It does a full implementation, essentially doing it the same way you would do it if you were implementing it from scratch. For context, before looking at the code, keep in mind how the views are laid out:

https://github.com/android/platform_packages_apps_contacts/blob/lollipop-release/res/layout/quickcontact_activity.xml

The MultiShrinkScroller is a FrameLayout which intermediates the scrolling behavior, but the main stuff is in a LinearLayout, so reducing the height of the higher views will “scroll” the lower views upwards.

The key file for the implementation is this one:

https://github.com/android/platform_packages_apps_contacts/blob/lollipop-release/src/com/android/contacts/widget/MultiShrinkScroller.java

public void scrollTo(int x, int y) {
    final int delta = y - getScroll();
    boolean wasFullscreen = getScrollNeededToBeFullScreen() <= 0;
    if (delta > 0) {
        scrollUp(delta);
    } else {
        scrollDown(delta);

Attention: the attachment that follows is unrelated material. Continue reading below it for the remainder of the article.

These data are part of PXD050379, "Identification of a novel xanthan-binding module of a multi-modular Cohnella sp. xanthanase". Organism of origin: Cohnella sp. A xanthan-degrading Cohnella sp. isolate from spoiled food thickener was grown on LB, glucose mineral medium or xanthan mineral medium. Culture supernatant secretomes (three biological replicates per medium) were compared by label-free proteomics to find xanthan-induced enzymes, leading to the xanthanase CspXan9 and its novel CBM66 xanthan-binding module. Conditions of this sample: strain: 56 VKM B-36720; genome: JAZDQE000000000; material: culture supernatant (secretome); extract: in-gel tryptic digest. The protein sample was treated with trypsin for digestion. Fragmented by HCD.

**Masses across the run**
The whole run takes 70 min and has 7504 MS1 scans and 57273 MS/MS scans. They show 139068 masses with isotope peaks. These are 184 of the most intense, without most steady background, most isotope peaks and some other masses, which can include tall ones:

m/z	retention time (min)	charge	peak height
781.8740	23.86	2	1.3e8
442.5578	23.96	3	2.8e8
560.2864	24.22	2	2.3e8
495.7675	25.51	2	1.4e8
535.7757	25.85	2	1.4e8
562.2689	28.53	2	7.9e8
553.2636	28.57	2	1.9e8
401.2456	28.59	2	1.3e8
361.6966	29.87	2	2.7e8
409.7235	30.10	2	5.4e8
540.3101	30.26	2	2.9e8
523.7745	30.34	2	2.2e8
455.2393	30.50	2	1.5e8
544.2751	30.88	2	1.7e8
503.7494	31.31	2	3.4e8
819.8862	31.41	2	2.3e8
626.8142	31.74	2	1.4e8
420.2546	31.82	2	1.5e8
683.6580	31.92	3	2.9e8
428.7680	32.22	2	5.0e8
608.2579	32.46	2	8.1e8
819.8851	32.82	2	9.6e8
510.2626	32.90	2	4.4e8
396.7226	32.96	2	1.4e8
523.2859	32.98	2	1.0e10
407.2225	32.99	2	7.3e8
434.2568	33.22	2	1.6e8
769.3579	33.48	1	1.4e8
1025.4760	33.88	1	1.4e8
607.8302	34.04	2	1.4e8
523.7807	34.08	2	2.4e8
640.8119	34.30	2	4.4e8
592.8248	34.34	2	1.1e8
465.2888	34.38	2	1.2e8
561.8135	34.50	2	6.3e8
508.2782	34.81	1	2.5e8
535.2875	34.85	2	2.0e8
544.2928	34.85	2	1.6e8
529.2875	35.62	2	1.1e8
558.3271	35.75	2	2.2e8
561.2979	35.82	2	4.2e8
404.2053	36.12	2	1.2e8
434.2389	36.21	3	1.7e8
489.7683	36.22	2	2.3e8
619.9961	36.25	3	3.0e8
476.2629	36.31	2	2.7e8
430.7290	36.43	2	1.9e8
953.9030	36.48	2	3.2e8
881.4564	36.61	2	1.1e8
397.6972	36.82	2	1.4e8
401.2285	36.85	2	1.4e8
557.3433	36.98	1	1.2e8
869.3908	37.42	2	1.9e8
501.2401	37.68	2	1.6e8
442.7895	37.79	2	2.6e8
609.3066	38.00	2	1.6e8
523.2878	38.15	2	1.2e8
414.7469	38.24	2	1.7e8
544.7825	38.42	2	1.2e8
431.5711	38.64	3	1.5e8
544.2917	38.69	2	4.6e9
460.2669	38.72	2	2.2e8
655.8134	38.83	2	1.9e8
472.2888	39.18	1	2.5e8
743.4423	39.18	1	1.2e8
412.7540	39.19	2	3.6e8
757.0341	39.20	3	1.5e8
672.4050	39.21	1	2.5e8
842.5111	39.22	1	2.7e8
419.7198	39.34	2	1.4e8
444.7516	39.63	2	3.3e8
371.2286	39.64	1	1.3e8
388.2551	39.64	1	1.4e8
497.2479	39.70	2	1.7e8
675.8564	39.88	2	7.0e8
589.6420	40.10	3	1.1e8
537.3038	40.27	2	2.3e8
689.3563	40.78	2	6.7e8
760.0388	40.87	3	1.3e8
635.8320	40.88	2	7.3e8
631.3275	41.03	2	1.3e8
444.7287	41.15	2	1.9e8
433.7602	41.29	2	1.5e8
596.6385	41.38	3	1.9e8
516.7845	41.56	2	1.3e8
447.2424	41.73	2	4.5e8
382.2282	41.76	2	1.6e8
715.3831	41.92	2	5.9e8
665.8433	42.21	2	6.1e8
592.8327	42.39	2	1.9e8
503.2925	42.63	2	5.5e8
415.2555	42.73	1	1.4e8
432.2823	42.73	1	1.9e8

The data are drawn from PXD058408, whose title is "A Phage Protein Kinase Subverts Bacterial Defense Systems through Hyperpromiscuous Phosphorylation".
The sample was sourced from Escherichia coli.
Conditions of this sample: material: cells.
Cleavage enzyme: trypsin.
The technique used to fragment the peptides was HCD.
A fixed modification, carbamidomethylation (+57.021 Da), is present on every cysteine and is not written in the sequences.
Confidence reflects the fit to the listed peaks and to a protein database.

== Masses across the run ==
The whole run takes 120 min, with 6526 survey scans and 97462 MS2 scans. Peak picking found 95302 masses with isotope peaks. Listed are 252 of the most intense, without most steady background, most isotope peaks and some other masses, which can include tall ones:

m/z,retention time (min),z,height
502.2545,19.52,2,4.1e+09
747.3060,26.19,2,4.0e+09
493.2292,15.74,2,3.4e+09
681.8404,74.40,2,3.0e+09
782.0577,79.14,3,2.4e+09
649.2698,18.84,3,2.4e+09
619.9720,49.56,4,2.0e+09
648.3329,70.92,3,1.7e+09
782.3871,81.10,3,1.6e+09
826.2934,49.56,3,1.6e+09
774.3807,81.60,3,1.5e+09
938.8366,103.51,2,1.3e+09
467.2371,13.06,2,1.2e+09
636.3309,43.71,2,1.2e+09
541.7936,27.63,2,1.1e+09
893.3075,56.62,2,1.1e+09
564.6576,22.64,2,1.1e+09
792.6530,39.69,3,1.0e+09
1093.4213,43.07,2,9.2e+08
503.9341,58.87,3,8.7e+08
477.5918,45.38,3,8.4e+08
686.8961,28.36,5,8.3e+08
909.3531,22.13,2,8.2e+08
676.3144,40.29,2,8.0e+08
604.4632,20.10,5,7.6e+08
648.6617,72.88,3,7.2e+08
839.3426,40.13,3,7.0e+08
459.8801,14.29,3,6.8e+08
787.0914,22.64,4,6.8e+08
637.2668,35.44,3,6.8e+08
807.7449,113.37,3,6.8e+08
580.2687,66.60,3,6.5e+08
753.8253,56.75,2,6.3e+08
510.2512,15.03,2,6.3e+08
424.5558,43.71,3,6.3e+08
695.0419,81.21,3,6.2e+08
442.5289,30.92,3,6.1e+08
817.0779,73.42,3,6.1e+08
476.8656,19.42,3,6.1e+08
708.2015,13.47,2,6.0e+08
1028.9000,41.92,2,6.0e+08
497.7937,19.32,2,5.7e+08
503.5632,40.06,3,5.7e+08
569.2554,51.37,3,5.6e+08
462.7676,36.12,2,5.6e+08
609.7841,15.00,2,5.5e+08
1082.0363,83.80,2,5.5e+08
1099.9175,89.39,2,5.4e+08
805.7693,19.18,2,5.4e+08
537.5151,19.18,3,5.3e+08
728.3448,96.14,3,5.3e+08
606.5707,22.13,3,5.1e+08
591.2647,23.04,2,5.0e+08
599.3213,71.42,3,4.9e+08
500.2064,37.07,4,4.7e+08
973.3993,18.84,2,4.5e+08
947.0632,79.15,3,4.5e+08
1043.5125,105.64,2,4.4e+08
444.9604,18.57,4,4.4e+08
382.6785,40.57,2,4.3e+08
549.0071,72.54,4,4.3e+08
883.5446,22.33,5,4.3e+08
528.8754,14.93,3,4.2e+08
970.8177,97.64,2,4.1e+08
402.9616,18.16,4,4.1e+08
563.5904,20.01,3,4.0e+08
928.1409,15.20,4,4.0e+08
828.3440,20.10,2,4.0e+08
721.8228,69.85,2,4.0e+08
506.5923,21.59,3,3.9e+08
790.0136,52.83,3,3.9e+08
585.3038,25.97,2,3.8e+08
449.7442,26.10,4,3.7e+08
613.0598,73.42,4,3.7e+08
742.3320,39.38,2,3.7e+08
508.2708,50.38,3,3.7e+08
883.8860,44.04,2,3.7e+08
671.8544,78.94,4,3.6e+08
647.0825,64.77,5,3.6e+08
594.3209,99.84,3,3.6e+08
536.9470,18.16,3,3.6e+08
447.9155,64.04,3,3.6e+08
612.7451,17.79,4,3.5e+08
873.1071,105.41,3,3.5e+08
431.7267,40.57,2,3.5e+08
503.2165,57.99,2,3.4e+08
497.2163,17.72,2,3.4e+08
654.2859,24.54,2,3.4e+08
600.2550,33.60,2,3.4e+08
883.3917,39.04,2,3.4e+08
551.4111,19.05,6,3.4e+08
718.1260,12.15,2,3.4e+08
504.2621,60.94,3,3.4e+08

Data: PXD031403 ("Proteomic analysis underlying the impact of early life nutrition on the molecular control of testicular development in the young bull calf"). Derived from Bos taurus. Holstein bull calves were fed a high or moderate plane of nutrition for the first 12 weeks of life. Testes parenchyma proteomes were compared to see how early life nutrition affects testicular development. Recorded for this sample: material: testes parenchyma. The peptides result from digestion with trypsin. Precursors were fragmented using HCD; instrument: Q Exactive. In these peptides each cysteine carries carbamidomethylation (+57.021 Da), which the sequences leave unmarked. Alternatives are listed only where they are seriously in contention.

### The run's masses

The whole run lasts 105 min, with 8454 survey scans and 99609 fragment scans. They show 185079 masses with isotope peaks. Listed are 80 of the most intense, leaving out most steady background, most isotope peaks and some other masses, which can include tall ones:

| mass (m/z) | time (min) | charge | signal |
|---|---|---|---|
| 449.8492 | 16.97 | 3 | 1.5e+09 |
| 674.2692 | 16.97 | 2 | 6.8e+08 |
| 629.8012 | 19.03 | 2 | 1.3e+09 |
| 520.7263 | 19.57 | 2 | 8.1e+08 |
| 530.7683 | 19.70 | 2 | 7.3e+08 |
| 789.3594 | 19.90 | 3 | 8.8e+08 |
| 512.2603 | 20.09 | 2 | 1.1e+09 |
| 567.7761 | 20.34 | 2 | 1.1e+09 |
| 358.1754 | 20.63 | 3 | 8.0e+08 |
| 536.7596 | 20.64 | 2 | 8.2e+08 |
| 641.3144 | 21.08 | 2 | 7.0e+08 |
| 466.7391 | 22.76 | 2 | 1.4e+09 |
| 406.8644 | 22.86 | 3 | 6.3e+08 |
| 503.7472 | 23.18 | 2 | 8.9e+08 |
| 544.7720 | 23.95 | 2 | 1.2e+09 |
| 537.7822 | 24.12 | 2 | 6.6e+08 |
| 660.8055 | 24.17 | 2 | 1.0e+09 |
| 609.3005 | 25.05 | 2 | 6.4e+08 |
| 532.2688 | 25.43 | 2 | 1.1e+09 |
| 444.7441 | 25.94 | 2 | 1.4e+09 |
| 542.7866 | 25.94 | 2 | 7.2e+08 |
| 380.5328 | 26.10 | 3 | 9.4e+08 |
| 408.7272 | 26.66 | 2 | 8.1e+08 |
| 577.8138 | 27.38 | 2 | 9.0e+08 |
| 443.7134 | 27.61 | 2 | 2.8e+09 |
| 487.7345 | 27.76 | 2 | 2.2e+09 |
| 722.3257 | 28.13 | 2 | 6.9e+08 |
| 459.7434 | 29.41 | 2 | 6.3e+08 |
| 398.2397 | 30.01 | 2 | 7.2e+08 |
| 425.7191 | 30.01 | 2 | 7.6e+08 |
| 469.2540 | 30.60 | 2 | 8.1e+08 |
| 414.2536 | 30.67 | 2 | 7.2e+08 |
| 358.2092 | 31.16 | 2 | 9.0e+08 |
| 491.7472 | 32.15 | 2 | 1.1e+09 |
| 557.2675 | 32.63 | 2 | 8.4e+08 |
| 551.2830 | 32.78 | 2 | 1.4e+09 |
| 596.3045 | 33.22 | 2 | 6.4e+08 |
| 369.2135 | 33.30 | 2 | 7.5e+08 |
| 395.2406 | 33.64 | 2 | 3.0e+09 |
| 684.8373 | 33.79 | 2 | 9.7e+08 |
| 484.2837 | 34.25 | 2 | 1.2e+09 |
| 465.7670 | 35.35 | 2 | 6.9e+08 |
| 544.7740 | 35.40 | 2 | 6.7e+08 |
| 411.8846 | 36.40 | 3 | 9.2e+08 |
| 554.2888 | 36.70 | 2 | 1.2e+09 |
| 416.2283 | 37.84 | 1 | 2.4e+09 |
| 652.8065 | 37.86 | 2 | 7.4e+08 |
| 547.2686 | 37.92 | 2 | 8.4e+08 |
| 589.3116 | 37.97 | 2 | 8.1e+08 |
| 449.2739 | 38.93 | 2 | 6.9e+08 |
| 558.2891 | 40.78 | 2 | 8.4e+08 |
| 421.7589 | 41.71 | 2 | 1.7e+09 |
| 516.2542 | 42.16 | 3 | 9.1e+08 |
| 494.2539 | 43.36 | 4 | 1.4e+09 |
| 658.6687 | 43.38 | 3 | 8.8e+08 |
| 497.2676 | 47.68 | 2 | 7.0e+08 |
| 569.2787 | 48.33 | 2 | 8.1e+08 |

}
    updatePhotoTintAndDropShadow();
    updateHeaderTextSizeAndMargin();
    //... other stuff
}

private void scrollUp(int delta) {

    // Collapse higher views first
    if (getTransparentViewHeight() != 0) {
        final int originalValue = getTransparentViewHeight();
        setTransparentViewHeight(getTransparentViewHeight() - delta);
        setTransparentViewHeight(Math.max(0, getTransparentViewHeight()));
        delta -= originalValue - getTransparentViewHeight();
    }

    // Shrink toolbar as needed
    final ViewGroup.LayoutParams toolbarLayoutParams
            = mToolbar.getLayoutParams();
    if (toolbarLayoutParams.height > getFullyCompressedHeaderHeight()) {
        final int originalValue = toolbarLayoutParams.height;
        toolbarLayoutParams.height -= delta;
        toolbarLayoutParams.height = Math.max(toolbarLayoutParams.height,
                getFullyCompressedHeaderHeight());
        mToolbar.setLayoutParams(toolbarLayoutParams);
        delta -= originalValue - toolbarLayoutParams.height;
    }

    // Finally, scroll content if nothing left to shrink
    mScrollView.scrollBy(0, delta);
}

updatePhotoTintAndDropShadow(); and updateHeaderTextSizeAndMargin(); handle the change in tint and text as it gets collapsed so that it turns into the look and feel of a regular ActionBar/ToolBar.

You could grab the MultiShrinkScroller file itself and adapt it for your own use, but there are probably easier implementations nowadays (including those from Android’s design library).